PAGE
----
Access To Medical Records
Requests for accessing your medical records need to be made in writing to the practice and once agreed will take up to 21 working days to process.
Please note appointments should not be booked with the Doctor or Nurse for requesting medical records.
For more information, please see the Access to medical records leaflet.
If you have any complaints about any aspect of your application to obtain access to your health records, you should first discuss this with the clinician concerned. If this proves unsuccessful, you can make a complaint through the NHS Complaints Procedure by contacting the Practice Manager or by completing the Feedback and Complaints triage.
Further information about the NHS Complaints Procedure is available on the NHS Choices website.
Alternatively you can contact the Information Commissioners Office (responsible for governing Data Protection compliance):
All complaints will be acknowledged within three working days and a full response will be provided within 20 working days. If a complaint is made verbally to the practice, this will be documented and you will be asked to confirm in writing that you agree with what has been recorded.
The Practice does not record any CCTV images.
Online Access / Making a Subject Access Request (SAR)
The Data Protection Act 1998 gives every living person (or authorised representative) the right to apply for access to their health records.
Online Access to Medical Records
From March 2016, your Medical Records can be accessed as part of the Practice’s online services. For security reasons, you will have to visit the practice to undertake an identity check before you are granted access to these records.
To make a subject access request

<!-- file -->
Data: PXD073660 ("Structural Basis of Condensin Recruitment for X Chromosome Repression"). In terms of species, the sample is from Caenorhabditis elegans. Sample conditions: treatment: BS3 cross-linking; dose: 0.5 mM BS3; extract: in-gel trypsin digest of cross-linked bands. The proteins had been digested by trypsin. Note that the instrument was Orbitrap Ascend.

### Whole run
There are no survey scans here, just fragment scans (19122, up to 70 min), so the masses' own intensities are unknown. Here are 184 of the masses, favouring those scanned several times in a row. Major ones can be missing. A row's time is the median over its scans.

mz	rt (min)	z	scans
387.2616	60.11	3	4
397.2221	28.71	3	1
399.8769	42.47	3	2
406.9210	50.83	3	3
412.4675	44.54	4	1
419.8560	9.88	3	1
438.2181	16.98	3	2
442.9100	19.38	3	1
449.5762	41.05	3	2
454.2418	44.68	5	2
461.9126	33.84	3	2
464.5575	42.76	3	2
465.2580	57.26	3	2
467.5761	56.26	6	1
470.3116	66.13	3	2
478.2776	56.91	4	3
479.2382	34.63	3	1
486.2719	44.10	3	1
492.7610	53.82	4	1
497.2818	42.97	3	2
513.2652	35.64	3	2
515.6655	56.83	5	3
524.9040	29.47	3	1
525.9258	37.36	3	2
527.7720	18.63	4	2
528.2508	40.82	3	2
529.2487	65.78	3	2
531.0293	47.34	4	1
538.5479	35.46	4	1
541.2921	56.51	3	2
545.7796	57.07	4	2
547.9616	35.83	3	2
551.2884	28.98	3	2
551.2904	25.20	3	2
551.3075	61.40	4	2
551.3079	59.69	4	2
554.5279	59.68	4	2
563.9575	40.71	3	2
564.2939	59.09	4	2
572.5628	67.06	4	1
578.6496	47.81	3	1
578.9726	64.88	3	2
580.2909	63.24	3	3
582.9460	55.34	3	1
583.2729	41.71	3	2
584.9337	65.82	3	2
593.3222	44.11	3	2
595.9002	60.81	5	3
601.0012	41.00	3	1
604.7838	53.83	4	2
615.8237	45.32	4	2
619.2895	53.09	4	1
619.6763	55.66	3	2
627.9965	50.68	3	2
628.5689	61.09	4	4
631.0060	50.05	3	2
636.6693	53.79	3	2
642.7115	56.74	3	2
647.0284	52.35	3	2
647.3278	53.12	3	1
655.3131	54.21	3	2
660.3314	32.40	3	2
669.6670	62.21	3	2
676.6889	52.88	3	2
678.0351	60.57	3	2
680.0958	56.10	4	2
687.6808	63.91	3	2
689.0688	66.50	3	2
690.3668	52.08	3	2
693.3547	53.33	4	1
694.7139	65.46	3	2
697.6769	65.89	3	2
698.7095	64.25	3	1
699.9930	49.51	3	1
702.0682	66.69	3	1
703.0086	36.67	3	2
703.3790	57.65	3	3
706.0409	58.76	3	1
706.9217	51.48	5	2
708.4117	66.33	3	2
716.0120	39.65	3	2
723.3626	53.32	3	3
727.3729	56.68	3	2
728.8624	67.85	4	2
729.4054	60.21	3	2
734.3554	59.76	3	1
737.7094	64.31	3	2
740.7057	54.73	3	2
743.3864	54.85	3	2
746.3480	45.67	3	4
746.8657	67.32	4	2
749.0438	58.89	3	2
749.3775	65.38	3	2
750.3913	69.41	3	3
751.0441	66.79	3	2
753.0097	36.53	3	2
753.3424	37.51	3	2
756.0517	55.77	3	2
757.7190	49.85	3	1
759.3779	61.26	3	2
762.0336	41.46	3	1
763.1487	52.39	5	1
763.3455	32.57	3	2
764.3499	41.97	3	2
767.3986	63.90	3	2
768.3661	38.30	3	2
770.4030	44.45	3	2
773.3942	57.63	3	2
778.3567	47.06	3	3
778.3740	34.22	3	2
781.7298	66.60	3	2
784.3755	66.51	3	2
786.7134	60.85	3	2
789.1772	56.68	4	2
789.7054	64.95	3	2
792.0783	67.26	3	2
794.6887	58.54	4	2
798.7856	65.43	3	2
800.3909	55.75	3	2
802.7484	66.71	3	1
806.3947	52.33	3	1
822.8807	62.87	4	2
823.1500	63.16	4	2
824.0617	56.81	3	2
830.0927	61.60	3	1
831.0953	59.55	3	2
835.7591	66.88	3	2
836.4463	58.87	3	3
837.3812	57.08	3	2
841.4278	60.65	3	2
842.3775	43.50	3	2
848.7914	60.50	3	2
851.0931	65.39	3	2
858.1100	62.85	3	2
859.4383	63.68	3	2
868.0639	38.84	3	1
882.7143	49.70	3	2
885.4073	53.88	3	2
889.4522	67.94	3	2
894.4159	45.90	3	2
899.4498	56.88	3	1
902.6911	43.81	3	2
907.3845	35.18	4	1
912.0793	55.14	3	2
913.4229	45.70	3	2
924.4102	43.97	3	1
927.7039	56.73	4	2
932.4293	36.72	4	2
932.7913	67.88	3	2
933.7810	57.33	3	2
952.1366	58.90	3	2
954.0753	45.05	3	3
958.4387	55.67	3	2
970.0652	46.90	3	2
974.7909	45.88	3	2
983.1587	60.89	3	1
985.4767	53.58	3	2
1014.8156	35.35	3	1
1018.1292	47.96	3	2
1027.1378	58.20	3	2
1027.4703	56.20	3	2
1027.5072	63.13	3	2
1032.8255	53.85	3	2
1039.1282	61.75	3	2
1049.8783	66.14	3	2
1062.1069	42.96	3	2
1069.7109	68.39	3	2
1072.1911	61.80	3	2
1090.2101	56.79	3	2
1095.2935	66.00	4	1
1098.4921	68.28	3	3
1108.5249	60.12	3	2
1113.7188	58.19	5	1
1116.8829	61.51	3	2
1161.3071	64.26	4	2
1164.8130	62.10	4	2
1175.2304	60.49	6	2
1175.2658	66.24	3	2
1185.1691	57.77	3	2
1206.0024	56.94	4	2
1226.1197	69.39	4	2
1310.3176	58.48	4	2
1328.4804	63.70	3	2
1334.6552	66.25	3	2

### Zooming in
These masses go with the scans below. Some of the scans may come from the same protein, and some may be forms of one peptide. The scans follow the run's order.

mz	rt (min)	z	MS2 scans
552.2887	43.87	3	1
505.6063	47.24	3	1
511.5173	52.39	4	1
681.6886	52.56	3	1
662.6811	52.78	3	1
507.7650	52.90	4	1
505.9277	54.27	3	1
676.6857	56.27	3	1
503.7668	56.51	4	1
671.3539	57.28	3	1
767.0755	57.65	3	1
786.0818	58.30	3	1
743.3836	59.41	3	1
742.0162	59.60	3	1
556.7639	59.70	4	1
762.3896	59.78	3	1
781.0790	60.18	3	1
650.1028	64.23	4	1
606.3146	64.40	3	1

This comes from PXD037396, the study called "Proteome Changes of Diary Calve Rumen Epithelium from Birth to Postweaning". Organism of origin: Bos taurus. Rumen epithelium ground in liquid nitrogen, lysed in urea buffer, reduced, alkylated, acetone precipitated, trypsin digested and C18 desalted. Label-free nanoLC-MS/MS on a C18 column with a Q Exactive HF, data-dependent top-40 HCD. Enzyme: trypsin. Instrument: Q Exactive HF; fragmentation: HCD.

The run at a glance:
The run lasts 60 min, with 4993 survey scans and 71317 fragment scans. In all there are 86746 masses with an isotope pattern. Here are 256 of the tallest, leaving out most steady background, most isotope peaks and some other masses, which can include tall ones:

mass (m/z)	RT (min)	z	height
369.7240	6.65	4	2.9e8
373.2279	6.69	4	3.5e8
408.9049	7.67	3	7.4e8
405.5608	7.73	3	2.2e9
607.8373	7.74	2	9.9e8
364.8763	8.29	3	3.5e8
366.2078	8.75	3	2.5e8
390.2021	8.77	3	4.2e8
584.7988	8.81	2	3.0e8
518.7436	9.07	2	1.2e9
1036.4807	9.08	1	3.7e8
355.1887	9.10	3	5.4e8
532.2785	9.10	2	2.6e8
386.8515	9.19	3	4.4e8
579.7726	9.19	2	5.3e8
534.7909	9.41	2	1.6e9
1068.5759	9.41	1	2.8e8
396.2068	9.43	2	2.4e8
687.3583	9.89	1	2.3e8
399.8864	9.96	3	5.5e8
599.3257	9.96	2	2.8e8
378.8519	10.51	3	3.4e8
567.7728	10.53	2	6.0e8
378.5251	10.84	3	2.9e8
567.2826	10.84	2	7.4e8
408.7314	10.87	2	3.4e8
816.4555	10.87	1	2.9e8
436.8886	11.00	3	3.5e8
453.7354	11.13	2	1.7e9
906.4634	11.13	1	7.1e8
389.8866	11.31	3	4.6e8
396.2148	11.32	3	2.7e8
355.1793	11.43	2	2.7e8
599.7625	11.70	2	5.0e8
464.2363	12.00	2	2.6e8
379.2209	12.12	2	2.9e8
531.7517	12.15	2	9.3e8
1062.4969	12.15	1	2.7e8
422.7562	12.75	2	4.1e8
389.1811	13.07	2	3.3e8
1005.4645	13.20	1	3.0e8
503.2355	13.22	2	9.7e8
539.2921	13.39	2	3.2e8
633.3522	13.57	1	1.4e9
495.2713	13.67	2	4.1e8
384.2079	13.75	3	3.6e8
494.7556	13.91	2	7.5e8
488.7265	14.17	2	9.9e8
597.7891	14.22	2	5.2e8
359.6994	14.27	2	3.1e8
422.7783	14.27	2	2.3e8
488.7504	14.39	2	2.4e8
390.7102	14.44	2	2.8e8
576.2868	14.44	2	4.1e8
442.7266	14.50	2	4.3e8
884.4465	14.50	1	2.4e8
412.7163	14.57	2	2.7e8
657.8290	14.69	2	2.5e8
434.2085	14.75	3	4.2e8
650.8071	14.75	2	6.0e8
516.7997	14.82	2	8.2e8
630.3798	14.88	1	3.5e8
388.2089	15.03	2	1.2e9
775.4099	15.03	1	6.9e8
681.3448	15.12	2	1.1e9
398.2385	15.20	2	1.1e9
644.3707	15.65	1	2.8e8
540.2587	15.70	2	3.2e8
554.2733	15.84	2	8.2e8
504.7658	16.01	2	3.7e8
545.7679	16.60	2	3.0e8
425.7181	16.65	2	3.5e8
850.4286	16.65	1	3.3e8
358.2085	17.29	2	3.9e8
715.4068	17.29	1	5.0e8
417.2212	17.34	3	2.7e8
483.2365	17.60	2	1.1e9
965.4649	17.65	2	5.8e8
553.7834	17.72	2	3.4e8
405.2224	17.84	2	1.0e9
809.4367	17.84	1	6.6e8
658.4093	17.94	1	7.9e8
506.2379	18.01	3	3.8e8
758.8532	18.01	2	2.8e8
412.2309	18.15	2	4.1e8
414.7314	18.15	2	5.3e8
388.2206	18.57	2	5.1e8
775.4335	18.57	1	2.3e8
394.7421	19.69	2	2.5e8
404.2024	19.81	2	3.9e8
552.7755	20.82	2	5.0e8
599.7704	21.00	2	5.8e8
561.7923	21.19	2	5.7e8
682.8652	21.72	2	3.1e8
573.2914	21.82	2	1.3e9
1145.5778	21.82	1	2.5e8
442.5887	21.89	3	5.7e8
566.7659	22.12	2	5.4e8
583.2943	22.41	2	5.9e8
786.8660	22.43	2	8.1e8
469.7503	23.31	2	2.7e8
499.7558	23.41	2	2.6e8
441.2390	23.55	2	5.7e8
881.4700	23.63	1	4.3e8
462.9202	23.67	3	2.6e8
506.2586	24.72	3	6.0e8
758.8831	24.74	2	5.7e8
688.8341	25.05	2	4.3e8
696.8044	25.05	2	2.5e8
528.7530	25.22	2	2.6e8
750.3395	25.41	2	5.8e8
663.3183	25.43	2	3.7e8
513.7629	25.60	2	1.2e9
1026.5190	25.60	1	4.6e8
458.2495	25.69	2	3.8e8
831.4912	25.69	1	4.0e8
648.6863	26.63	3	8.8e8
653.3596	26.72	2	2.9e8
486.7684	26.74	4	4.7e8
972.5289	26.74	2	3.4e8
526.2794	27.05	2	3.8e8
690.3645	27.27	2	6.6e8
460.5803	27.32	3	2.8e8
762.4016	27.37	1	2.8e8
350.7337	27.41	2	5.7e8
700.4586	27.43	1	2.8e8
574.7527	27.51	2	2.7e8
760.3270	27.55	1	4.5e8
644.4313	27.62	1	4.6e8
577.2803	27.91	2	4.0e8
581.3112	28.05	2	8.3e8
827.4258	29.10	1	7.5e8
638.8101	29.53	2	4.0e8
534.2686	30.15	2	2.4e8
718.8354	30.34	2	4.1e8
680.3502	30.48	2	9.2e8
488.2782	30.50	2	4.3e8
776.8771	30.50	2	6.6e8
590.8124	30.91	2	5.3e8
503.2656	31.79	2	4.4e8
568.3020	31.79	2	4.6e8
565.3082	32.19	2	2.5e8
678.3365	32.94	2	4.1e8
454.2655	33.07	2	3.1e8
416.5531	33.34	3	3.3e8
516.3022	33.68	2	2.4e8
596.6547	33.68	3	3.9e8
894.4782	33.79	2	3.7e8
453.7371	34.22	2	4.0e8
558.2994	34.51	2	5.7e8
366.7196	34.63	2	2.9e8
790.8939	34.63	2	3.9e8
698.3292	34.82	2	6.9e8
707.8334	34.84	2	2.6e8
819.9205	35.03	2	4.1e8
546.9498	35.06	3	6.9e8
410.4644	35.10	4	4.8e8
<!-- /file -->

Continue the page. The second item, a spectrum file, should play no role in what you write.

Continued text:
A request for your medical health records held at St Mark’s Medical Centre must be made in writing (e-mails accepted) to the data controller who is Sue Raphael. You can apply using an Application for Access to Medical Records Form available from reception if you wish.
Under the Data Protection Act 1998 (Fees and Miscellaneous Provisions) Regulations 2000, you may be charged a fee to view your health records or to be provided with a copy of them.
For a copy of your health record, the costs are:
- Health records held solely on computer: up to £10
- Health records held in-part on computer and inpart on paper: up to £50. Photocopy 10p per copy
- Health records held totally on paper: up to £50.
To allow you to view your health record (where no copy is required) the costs are:
- Records held solely on computer: up to £10.
- Records held in-part on computer and in-part on
paper: up to £10.
- Records held on paper: up to £10 unless the records have been added to in the last 40 days, in which case viewing should be free.
All the above maximum charges include postage and packaging costs.
Once the data controller has all the required information, and fee where relevant, your request should be fulfilled within 21 days (in exceptional circumstances where it is not possible to comply within this period you will be informed of the delay and given a timescale for when your request is likely to be met).
In some circumstances, the Act permits the data controller to withhold information held in your health record. These rare cases are:
- Where it has been judged that supplying you with the information is likely to cause serious harm to the physical or mental health or condition of you, or any other person, or;
- Where providing you with access would disclose information relating to or provided by a third person who had not consented to the disclosure. This exemption does not apply where that third person is a clinician involved in your care.
When making your request for access, it would be helpful if you could provide details of the time-periods and aspects of your health record you require.
If you are using an authorised representative, you need to be aware that in doing so, they may gain access to all health records concerning you, which may not all be relevant. If this is a concern, you should inform your representative of what information you wish them to specifically request when they are applying for access.
GPs have ethical obligations around how patient records are shared, and should explain to patients, in broad terms, the implications of making a Subject Access Request so they can make an informed decision on whether they wish to exercise their rights under the Data Protection Act.